“Compared to other peer countries, basically what we have is lots and lots of guns, particularly handguns, and we have by far the weakest gun laws,” said David Hemenway, professor of health policy at Harvard T.H. Chan School of Public Health, in a November 5, 2021 ABC News article. “I think if we had basically the gun laws of any other developed country, we’d be better off.”
The U.S. has less than 5% of the world’s population but 40% of the world’s civilian-owned guns, according to a 2018 report cited in the ABC News article. The sheer number of guns makes reducing gun violence a challenge. So does the constitutional right to bear arms, the strength of the gun lobby, the federal government’s inability to pass meaningful gun laws, and the patchwork of gun laws at the state level, said experts quoted in the article.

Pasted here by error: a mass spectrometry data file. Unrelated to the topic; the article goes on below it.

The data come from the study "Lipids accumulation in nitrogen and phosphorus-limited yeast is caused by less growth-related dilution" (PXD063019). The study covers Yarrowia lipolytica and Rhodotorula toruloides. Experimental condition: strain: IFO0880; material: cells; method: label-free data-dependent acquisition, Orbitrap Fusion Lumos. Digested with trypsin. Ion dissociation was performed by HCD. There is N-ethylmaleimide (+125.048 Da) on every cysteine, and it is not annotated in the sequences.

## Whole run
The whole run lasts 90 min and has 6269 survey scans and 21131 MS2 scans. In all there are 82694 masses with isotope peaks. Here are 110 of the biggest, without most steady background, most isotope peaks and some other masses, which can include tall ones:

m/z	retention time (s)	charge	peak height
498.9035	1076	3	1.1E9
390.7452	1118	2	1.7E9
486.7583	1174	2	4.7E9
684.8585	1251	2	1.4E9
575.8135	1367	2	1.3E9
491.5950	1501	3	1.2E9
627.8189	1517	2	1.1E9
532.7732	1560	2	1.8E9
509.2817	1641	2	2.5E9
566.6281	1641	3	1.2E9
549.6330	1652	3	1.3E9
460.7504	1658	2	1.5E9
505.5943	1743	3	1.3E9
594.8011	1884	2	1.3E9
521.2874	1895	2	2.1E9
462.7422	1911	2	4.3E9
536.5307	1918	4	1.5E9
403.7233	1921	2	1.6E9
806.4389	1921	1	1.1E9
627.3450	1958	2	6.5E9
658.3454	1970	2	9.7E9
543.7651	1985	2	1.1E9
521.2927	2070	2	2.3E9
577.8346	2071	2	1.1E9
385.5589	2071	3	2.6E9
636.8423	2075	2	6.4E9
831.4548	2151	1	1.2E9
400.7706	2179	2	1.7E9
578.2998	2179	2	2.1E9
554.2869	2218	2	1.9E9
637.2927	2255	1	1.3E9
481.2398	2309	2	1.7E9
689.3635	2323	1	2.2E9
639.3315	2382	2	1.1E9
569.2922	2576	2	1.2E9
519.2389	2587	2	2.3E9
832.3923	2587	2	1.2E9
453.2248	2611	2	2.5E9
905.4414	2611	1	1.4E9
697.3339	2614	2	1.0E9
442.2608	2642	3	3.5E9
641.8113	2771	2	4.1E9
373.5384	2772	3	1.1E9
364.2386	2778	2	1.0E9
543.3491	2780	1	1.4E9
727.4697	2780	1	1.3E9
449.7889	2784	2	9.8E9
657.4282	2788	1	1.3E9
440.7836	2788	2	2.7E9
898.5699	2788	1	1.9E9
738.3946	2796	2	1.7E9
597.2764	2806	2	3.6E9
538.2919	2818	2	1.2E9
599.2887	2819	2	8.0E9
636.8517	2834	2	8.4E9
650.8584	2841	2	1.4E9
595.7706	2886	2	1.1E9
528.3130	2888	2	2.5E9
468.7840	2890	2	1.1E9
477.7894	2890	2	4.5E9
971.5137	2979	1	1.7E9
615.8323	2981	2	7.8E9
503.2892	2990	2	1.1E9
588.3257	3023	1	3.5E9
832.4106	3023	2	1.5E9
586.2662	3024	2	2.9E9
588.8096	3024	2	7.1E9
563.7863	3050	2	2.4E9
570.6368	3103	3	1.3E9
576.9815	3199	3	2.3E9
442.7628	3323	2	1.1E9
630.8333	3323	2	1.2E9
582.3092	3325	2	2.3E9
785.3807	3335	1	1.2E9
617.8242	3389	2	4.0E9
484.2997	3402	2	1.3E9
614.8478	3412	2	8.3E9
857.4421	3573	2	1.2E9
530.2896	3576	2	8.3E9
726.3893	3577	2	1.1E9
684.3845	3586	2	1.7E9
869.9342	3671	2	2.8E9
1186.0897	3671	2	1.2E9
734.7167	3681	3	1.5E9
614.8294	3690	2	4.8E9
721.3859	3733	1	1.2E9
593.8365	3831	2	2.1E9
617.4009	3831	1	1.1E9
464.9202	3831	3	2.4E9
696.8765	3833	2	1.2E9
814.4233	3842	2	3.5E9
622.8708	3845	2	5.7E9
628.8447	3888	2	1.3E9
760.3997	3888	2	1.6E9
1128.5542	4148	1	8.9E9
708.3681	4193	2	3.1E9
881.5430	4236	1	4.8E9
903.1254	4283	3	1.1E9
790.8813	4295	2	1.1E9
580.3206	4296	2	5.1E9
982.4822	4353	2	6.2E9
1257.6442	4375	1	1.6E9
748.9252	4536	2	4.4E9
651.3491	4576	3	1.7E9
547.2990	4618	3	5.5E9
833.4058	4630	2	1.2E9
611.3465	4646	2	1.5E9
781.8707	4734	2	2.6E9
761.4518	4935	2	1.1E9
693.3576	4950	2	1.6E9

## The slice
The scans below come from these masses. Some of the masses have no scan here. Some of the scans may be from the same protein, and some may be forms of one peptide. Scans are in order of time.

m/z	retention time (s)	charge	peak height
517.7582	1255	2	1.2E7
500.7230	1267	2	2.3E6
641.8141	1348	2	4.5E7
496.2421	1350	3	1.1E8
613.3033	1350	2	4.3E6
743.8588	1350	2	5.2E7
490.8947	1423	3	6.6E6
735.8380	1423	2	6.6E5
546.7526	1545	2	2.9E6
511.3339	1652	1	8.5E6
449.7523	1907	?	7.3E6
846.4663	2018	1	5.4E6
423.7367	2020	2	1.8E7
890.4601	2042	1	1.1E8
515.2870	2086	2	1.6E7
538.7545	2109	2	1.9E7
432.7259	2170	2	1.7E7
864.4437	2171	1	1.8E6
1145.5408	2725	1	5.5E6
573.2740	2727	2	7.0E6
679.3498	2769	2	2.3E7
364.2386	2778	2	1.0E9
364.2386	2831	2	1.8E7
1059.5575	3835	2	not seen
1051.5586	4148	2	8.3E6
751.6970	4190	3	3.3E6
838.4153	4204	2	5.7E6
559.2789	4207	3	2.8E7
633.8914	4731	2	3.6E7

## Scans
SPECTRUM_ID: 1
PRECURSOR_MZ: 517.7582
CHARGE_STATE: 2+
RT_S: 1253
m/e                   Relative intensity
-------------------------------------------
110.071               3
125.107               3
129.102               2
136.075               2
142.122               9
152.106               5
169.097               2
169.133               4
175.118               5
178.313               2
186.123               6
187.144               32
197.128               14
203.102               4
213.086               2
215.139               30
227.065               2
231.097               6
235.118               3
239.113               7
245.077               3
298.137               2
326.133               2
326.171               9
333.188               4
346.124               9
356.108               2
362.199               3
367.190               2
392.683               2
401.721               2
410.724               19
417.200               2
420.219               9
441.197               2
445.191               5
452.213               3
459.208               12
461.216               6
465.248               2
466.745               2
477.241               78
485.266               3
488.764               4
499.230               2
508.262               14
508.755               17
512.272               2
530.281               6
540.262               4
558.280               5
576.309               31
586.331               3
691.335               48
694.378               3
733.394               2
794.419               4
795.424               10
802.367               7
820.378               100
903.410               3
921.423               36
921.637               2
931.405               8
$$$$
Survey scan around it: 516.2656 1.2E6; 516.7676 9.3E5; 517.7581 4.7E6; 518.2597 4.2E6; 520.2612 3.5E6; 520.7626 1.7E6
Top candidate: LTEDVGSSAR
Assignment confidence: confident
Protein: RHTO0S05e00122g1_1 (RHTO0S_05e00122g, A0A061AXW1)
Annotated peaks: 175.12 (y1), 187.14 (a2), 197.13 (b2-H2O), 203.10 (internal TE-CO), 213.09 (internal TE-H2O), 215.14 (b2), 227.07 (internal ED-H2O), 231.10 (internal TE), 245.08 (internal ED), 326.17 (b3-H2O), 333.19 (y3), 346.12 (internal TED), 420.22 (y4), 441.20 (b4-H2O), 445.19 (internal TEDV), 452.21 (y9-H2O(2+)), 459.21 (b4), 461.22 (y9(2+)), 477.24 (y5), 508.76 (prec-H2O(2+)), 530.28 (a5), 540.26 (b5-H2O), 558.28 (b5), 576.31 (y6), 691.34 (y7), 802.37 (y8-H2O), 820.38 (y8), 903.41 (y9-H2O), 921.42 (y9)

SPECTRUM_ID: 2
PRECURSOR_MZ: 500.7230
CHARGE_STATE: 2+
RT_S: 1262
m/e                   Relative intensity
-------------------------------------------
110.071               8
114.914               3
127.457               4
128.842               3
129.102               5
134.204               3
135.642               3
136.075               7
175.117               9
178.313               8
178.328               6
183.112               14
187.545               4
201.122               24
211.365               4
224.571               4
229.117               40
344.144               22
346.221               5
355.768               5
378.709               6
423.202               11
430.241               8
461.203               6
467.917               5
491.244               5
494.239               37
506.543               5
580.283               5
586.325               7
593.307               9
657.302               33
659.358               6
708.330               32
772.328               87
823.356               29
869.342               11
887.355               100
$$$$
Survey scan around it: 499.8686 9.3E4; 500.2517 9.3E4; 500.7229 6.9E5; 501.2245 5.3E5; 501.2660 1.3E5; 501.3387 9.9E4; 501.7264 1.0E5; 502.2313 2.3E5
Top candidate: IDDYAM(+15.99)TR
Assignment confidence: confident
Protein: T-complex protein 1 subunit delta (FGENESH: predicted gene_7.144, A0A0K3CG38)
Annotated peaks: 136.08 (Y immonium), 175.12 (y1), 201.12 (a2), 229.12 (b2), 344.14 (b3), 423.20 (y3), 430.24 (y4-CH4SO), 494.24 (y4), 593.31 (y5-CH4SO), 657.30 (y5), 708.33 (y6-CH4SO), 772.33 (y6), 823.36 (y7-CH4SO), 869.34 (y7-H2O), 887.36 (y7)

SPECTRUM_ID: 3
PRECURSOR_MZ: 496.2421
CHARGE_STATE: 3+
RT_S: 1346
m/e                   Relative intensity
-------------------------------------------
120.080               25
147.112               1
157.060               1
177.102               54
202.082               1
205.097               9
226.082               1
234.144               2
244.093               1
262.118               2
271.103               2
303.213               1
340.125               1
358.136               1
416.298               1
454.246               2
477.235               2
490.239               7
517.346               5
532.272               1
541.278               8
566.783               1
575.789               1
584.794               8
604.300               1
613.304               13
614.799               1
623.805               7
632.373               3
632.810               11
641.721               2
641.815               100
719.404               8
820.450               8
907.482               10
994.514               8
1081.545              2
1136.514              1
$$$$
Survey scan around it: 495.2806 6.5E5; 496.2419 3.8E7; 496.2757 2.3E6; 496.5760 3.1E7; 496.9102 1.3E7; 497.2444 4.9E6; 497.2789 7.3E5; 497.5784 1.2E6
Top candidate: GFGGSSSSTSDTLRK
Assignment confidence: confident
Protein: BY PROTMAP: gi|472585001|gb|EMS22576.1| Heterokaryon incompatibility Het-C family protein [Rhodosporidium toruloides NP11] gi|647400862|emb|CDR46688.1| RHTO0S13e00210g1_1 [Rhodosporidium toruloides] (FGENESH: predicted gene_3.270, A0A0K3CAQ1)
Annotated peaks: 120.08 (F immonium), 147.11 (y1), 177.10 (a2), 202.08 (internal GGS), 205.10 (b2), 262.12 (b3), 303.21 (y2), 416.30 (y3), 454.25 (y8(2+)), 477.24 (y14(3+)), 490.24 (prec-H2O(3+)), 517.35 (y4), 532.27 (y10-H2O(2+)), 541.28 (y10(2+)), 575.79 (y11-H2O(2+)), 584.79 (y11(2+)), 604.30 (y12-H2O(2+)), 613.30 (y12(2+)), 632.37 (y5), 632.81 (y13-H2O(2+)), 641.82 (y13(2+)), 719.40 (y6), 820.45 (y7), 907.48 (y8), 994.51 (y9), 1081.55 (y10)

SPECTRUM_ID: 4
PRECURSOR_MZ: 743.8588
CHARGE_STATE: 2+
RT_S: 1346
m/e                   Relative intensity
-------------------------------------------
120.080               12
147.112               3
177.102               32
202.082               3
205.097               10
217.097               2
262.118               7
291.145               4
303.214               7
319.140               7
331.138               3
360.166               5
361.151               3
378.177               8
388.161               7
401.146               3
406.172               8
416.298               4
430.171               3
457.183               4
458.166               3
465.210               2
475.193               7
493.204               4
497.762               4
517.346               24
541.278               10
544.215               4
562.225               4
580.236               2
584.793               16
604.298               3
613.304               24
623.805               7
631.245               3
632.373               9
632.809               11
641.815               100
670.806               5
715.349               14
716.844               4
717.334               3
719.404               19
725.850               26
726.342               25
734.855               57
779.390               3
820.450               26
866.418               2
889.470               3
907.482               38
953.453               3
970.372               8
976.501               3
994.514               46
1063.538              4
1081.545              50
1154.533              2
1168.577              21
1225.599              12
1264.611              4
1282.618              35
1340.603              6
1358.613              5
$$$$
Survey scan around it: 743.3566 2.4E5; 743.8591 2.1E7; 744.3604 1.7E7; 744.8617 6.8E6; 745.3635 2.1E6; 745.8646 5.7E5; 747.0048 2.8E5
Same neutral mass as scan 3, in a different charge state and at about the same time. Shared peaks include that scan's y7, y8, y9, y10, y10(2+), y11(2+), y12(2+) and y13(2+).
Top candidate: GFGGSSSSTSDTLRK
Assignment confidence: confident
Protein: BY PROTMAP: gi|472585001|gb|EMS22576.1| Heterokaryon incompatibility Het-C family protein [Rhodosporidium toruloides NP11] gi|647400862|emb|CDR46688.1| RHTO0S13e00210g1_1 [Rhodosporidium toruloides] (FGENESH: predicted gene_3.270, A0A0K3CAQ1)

Hemenway, who directs the Harvard Injury Control Research Center, called for more firearms research and data on gun violence. He also recommended measures aimed at living safely with guns, such as safe storage requirements, smart guns that can only be used by their owners, and safety features that prevent guns from firing when dropped or after the magazine is removed.
“Too many people just think gun control means taking away people’s guns,” he said. “There’s just so, so many things that we could do as a country if we wanted to reduce the problem [of gun violence].”
Read the ABC News article: What other countries show us about America’s gun violence epidemic